With a stay-at-home order in effect, Houstonians have had to get creative with indoor activities. Getting in the kitchen is a no-brainer, and bread might just be the best project to keep busy while stuck between four walls.
Photos of people’s starters are circulating on social media, which is nice and all, but for folks who’ve never made bread before, those bubbly doughs may seem intimidating. A starter is not actually required for all breads. If you’re starting out, maybe leave the sourdoughs for another time.
“Yeasted breads, made with active or instant yeast, are typically the easiest to make because they’re easier to control,” says Tasos Katsaounis of Bread Man Baking.
Many breads can be made with very few ingredients — you might even have them already in your pantry — and packets of active dry yeast bought at the grocery store are a fine substitute for fresh yeast. Novice bakers should rise to the challenge, and Houston bakers are ready to share their wisdom (and some recipes).
“Home baking is so much fun, it’s relaxing, and it’s a nice outlet,” says Anita Jaisinghani, chef-owner of Pondicheri and its Bake Lab, a bakery above the restaurant. “I don’t know why people don’t bake more.”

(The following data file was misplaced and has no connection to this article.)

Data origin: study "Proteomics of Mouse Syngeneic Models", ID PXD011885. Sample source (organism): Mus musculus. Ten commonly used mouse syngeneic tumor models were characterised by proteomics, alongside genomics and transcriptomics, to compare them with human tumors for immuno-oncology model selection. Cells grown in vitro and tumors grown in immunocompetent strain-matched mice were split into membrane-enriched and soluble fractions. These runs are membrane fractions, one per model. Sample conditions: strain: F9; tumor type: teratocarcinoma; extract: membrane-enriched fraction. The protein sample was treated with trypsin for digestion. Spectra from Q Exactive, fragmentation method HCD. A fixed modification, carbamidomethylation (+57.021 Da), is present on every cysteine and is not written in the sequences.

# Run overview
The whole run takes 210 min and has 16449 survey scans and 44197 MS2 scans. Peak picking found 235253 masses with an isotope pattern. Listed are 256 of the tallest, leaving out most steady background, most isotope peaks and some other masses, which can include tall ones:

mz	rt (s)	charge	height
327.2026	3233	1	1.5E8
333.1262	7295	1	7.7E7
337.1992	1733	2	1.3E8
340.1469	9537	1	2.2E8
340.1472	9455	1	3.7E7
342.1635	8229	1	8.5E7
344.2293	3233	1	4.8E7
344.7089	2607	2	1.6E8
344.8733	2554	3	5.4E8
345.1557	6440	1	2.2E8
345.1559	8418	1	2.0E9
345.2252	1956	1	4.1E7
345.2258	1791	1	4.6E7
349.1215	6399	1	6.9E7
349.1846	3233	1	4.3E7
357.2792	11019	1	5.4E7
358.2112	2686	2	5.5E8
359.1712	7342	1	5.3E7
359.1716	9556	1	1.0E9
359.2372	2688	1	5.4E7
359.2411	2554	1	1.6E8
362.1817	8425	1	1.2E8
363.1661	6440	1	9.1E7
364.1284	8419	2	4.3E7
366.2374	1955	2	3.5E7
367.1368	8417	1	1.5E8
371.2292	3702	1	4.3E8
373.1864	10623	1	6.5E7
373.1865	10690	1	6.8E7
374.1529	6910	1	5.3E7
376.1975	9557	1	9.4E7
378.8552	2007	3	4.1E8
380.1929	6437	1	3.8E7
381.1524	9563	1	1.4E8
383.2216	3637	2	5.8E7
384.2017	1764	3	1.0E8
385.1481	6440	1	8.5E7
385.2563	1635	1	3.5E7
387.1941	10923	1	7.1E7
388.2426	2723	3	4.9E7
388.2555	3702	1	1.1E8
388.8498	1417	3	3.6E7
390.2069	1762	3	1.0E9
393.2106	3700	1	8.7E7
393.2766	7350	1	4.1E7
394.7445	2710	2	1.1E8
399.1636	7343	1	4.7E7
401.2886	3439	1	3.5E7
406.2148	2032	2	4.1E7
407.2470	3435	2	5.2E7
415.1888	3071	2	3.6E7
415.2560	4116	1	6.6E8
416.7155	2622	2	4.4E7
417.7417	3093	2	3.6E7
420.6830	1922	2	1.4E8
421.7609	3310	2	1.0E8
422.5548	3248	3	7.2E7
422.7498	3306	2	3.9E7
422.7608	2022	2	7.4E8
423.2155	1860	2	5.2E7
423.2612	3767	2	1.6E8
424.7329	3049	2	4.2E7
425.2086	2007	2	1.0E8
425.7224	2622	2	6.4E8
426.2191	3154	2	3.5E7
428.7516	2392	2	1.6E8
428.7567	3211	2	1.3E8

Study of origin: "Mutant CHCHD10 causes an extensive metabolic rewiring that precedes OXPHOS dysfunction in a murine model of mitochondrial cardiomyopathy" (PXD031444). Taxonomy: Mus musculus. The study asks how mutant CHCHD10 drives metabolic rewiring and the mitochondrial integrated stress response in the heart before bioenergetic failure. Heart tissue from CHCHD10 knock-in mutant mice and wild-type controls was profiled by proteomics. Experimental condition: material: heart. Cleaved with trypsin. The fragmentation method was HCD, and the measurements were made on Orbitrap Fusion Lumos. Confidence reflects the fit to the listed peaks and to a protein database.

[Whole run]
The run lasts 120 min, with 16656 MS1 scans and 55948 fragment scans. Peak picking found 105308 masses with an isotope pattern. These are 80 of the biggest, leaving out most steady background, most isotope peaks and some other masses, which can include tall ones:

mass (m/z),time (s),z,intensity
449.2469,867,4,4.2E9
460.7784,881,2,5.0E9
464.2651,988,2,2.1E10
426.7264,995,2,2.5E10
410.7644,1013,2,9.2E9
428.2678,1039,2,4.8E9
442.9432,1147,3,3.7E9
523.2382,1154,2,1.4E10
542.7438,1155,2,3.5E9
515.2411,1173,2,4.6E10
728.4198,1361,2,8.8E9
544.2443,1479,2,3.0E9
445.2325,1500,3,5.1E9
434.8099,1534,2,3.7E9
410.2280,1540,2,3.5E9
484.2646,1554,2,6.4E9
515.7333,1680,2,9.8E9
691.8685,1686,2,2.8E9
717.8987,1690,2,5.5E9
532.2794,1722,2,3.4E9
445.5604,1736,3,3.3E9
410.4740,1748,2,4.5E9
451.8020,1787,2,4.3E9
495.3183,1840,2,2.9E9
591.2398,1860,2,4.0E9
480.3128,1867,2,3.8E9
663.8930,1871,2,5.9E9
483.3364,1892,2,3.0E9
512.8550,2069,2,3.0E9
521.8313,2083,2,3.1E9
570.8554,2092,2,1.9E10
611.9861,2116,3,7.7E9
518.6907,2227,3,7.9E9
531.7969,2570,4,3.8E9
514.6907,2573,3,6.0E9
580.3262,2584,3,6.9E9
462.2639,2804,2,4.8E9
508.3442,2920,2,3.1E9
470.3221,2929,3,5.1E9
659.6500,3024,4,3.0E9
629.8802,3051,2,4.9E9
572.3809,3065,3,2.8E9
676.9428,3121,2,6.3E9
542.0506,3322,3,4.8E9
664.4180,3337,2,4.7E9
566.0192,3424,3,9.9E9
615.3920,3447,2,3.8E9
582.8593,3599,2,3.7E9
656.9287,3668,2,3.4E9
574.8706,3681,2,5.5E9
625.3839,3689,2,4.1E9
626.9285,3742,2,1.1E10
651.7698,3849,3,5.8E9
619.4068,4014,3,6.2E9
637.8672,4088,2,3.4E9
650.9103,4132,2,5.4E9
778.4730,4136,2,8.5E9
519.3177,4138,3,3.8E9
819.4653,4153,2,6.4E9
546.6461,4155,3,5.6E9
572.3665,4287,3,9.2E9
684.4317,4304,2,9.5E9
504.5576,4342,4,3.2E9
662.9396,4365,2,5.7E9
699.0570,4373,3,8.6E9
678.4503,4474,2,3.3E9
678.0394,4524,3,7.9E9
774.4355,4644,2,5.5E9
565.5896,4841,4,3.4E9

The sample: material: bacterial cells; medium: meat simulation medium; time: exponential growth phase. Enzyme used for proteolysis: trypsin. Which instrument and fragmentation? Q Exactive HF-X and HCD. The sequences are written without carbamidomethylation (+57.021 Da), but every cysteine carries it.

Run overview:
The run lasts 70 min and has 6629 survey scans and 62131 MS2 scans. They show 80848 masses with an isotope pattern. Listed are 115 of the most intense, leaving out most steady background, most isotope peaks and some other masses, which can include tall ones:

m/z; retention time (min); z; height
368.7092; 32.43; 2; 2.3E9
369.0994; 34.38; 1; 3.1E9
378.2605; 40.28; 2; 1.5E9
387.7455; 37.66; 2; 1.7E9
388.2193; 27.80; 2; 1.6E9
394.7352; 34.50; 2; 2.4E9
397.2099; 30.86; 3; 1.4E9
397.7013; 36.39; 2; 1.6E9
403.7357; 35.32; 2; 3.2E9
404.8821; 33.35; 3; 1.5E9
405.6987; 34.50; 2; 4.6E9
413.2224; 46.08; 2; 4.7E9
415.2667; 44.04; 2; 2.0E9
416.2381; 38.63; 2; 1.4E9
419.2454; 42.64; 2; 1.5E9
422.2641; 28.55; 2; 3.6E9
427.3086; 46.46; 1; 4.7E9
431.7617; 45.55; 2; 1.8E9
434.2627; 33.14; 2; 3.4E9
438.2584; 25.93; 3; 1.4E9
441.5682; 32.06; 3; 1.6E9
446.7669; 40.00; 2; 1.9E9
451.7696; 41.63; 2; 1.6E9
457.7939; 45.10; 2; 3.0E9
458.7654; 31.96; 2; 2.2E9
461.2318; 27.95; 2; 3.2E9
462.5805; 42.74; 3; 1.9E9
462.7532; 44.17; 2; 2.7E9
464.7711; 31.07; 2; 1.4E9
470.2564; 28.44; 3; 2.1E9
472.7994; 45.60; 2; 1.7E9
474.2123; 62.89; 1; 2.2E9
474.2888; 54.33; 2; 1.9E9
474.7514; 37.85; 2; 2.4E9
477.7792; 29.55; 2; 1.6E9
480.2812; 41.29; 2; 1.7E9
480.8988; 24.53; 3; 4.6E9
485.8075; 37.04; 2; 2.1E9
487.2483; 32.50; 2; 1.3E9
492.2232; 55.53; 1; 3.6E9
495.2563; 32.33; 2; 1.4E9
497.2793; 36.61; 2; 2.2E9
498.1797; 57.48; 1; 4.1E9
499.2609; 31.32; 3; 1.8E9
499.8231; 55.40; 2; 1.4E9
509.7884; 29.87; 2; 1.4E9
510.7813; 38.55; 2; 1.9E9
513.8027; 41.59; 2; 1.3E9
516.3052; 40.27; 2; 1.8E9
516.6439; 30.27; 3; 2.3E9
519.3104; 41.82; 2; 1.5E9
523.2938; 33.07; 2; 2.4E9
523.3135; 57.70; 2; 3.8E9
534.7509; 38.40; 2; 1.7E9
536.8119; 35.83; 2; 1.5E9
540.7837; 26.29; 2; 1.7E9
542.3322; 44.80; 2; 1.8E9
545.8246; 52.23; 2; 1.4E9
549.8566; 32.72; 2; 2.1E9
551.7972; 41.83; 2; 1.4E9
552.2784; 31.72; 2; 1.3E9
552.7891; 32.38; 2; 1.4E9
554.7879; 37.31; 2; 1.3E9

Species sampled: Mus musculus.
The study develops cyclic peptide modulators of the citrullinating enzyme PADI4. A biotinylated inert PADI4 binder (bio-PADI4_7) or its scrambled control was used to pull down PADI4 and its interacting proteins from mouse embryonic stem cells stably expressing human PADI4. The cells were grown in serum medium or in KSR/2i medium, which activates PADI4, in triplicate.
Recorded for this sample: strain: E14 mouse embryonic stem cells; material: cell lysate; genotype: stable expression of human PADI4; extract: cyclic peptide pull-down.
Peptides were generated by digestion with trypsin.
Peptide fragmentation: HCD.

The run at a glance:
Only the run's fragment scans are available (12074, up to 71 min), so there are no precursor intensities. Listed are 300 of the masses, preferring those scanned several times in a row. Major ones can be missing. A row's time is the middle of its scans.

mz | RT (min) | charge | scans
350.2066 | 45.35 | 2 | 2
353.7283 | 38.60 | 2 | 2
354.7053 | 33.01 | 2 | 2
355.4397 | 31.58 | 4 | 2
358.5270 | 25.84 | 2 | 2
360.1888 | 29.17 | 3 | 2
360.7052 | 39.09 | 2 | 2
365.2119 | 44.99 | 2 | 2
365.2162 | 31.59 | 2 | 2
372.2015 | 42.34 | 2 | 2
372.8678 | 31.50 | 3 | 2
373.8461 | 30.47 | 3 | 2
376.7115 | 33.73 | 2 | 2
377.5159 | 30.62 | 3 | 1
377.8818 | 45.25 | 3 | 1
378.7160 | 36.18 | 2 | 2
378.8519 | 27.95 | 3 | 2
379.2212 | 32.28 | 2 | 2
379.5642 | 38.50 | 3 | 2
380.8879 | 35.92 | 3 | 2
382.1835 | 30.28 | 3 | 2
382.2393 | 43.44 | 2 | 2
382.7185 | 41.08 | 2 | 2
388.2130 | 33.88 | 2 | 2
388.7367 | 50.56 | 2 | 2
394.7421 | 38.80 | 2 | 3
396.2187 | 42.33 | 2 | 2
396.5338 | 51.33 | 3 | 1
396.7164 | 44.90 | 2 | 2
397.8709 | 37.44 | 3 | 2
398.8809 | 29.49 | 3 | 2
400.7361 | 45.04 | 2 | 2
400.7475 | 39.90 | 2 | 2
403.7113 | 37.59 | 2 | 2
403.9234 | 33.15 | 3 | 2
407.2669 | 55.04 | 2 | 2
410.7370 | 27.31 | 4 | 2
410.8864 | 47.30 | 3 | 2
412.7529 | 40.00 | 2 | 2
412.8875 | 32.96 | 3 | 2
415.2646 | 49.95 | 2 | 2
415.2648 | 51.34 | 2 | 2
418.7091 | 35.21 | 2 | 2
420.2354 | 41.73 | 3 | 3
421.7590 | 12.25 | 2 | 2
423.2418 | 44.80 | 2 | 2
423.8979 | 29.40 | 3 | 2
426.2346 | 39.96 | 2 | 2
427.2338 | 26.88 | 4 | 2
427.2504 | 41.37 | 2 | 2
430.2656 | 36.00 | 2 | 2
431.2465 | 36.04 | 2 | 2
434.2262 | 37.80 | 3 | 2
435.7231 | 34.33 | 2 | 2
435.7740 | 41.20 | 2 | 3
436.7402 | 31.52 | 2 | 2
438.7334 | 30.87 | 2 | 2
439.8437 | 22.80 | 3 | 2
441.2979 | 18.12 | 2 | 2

Very few tools are needed. A big, non-porous surface should be used to lay out dough, like a cutting board or just a kitchen countertop. Make sure to have oven-proof dishes of various shapes and sizes, depending on what you’re baking. Sure, a KitchenAid stand mixer is nice to have, but doughs can be mixed and worked by hand.
“Getting a feel for the dough is always a good start for the new baker,” says Rakesh Nayak, executive pastry chef at Common Bond.
Once you’ve got your bare-bones equipment and a recipe you want to attempt, remember the cardinal rules of baking.
“Don’t be afraid of the scale,” says Jaisinghani. Baking is a science, so using exact quantities is critical to the bread coming out well. Do not approximate, she warns. Nayak suggests measuring out all the ingredients in separate bowls before starting any of the steps in the recipe — a technique called “mise en place.” Make sure the bowls are clean and free of moisture, he adds.
The next two words you need to learn are proofing and kneading. The former is the time the dough spends resting before a bake, allowing it to ferment and rise. The latter is the process of working the dough to create gluten, an important component for the texture of the final product.
These two often work in tandem, although you’ll find “no-knead bread” recipes that only require two quick folds, but need a long time to rest and ferment, at least 12 hours. These can be great if you have time on your hands and aren’t feeling confident about the kneading. No matter which path you take, make sure to follow instructions literally and don’t cut corners, as there’s not much room for error.